Placentia, CA asked in Personal Injury, Civil Litigation and Small Claims for California

Q: I might be getting sued by someone that is on the Vexatious Litigant List in California from a prior case.

I haven't been properly served yet. Doesn't he have to ask permission from the court before he files any new lawsuit? He was deemed a vexatious litigant from a previous case he had with someone else. I believe he is going to file as Pro Per as well. Any advice or guidance would be appreciated.

1 Lawyer Answer
James L. Arrasmith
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  • Sacramento, CA
  • Licensed in California

A: In California, if a person is declared a vexatious litigant, they are subject to certain restrictions when filing new lawsuits. According to California Code of Civil Procedure § 391.7, a vexatious litigant must obtain permission from the presiding judge of the court where they intend to file the lawsuit before they can proceed with the case.

Here's some guidance based on your situation:

1. If the vexatious litigant files a lawsuit against you without obtaining permission from the presiding judge, you can file a notice with the court, alerting them to the vexatious litigant's status and the requirement for them to obtain permission.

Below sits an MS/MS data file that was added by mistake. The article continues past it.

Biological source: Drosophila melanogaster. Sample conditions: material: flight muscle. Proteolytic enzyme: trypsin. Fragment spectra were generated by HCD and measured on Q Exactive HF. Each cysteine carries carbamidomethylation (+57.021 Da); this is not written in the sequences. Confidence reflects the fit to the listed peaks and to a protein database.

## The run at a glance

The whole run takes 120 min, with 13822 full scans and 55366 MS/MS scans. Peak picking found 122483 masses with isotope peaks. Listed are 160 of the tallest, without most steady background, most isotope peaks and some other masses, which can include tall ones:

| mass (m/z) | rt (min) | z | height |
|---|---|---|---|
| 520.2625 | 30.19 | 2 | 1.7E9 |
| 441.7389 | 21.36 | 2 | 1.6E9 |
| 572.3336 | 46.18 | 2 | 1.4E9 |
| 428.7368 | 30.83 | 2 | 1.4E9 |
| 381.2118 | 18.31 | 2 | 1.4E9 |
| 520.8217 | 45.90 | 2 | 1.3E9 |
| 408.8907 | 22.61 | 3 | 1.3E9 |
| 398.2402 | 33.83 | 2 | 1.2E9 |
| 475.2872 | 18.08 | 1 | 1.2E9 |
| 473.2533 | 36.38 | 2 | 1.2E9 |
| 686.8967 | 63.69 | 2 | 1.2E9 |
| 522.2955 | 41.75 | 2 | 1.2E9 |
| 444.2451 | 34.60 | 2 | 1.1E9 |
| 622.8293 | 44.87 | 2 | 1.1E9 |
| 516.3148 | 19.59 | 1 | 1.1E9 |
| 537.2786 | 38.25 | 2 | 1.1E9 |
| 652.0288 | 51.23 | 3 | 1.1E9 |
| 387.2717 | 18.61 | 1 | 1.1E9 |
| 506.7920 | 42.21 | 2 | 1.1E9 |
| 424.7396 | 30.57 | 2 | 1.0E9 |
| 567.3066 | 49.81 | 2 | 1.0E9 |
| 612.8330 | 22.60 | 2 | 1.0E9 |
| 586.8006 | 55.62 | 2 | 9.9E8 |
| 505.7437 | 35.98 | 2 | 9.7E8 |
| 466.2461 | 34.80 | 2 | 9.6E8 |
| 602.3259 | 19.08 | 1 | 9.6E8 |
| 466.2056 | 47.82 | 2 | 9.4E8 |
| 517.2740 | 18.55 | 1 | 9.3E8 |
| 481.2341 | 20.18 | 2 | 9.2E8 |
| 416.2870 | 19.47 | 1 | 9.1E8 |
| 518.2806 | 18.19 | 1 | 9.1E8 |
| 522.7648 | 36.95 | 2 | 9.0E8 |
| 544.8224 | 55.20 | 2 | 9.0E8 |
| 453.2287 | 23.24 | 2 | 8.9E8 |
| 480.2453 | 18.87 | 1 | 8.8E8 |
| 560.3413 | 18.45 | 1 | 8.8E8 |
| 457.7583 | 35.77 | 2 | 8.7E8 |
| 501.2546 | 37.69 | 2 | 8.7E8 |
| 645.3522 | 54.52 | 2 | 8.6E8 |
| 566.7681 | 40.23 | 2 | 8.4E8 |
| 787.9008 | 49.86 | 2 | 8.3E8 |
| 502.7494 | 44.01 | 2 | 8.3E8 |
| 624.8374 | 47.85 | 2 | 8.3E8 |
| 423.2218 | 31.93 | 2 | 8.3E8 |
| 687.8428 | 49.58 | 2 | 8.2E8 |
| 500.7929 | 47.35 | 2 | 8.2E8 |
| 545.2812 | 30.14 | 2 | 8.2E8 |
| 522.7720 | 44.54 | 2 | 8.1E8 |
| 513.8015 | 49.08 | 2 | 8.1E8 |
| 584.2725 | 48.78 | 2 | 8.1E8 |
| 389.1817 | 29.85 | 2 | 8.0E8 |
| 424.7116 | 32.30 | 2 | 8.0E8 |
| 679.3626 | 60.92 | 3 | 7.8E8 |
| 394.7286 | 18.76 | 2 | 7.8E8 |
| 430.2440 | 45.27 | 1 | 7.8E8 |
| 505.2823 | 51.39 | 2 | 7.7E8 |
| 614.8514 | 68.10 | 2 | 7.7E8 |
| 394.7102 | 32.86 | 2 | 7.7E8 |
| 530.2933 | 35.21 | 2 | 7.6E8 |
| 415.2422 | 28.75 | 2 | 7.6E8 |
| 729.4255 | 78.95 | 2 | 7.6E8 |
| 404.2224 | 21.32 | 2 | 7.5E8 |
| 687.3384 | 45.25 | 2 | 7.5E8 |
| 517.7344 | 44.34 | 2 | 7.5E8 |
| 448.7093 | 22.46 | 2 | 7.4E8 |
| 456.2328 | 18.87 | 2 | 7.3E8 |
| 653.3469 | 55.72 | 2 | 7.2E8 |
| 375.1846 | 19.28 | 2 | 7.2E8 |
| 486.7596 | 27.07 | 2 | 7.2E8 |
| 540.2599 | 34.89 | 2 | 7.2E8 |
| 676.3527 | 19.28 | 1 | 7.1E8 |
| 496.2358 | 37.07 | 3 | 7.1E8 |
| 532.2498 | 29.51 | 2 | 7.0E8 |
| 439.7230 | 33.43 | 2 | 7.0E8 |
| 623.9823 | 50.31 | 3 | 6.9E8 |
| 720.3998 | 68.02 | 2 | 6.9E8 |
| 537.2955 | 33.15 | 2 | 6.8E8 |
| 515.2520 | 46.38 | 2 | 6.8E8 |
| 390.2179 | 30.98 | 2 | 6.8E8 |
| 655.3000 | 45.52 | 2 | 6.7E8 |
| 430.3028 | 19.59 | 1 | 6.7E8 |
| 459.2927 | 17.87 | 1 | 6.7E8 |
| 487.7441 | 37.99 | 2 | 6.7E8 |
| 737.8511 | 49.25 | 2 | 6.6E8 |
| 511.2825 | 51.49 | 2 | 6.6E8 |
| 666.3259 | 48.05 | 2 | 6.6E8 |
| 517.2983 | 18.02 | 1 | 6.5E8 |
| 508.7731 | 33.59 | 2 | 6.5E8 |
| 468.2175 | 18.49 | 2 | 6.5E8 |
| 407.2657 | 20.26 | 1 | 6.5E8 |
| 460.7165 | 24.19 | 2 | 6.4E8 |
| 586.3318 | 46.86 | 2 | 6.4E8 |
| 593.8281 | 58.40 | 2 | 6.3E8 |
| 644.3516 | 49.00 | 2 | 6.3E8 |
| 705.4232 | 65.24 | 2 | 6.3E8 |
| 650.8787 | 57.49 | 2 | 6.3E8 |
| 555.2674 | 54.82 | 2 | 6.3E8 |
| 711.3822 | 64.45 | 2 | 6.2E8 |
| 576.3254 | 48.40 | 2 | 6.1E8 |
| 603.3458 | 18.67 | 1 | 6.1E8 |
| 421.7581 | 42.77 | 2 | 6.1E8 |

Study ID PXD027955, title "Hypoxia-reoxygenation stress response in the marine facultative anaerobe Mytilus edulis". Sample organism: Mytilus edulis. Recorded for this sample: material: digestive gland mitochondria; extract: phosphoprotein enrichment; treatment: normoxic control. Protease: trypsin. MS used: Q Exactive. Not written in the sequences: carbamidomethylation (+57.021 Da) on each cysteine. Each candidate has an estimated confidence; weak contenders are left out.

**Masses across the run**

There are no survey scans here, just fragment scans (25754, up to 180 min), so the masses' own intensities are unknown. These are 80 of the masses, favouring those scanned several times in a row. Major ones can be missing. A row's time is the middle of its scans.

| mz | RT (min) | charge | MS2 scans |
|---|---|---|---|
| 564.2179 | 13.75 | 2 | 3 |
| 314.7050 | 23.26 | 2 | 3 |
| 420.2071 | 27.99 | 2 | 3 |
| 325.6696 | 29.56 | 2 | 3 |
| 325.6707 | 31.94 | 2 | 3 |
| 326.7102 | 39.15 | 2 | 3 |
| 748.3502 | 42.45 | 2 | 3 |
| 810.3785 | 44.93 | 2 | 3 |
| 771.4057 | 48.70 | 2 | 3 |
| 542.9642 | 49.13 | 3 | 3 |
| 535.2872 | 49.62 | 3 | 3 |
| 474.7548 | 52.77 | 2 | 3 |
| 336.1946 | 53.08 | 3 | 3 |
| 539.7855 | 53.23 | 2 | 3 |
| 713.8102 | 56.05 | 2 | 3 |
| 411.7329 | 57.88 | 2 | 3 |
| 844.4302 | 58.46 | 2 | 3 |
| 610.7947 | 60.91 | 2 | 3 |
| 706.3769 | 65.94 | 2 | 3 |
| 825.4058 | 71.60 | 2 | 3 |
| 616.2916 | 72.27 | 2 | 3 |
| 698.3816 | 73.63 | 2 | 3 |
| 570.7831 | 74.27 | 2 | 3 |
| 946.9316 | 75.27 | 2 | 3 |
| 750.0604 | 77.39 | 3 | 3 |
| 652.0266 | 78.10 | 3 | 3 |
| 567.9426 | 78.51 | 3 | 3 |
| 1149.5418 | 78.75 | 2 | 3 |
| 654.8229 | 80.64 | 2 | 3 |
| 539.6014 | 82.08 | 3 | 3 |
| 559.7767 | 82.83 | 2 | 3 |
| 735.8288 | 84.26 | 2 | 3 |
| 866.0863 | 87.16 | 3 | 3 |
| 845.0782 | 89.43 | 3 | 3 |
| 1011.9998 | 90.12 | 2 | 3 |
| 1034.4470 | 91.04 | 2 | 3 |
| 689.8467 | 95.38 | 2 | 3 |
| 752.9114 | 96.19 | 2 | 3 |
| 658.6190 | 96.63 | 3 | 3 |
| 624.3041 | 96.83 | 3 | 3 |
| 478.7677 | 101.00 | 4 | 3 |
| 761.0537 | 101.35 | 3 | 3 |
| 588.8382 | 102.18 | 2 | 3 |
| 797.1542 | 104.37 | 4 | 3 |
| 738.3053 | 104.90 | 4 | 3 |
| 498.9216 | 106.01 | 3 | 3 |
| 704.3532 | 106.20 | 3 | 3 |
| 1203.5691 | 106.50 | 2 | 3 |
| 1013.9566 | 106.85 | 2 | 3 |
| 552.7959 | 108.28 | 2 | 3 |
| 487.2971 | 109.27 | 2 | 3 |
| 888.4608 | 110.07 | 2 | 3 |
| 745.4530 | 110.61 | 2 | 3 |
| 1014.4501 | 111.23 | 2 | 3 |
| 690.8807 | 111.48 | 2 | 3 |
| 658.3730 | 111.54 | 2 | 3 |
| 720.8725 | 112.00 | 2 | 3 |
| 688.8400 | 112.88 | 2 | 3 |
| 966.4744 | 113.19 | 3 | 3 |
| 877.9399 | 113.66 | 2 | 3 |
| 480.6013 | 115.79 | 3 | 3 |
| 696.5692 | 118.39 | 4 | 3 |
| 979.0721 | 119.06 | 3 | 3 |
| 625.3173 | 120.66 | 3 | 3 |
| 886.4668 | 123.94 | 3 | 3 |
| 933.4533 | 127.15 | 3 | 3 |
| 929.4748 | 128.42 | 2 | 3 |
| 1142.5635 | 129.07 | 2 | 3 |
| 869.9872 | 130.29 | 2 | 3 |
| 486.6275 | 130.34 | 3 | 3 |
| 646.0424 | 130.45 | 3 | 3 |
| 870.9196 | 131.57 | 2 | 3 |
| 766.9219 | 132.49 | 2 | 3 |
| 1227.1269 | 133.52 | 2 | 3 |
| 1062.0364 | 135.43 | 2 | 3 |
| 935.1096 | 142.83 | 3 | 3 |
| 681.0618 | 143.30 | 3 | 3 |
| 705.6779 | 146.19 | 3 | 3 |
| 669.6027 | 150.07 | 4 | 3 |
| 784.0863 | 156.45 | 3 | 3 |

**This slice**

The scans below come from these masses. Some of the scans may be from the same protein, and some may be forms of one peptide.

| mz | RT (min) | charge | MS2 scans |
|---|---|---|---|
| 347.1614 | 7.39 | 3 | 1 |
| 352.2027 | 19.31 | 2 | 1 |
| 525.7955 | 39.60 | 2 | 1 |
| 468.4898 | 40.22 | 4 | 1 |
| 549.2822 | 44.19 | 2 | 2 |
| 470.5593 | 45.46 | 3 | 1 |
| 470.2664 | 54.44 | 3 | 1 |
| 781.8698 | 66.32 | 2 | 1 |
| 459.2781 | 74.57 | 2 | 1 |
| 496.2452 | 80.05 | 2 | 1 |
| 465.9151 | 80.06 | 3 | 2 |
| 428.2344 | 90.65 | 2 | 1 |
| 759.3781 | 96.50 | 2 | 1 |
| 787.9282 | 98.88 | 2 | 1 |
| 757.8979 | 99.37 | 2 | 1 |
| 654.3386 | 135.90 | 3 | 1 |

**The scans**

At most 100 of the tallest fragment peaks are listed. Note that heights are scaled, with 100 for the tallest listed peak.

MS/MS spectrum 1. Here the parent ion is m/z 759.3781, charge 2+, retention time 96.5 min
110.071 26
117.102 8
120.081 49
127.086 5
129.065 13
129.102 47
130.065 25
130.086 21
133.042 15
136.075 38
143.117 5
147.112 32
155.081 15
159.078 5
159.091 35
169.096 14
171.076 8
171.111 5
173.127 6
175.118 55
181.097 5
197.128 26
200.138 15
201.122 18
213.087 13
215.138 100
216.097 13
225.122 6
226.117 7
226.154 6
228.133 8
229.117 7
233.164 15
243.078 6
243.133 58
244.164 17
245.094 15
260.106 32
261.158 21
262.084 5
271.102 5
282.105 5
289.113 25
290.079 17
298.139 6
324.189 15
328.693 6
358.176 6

2. If the court determines that the person filing the lawsuit is indeed a vexatious litigant and has not obtained the necessary permission, the court may dismiss the case.

3. Keep an eye out for any documents you receive related to the lawsuit, even if you believe you haven't been properly served. If you receive any legal documents, it's advisable to consult with an attorney to determine the best course of action.

4. If the vexatious litigant is allowed to proceed with the lawsuit, you'll need to respond to the complaint within the time frame specified by California law, regardless of whether the plaintiff is representing themselves (pro per) or has an attorney.

5. Consider consulting with an attorney familiar with vexatious litigant laws in California. They can help you navigate the legal process and ensure that your rights are protected.

Remember, even if the plaintiff is a vexatious litigant, it's essential to take any potential lawsuit seriously and respond accordingly to court deadlines and requirements.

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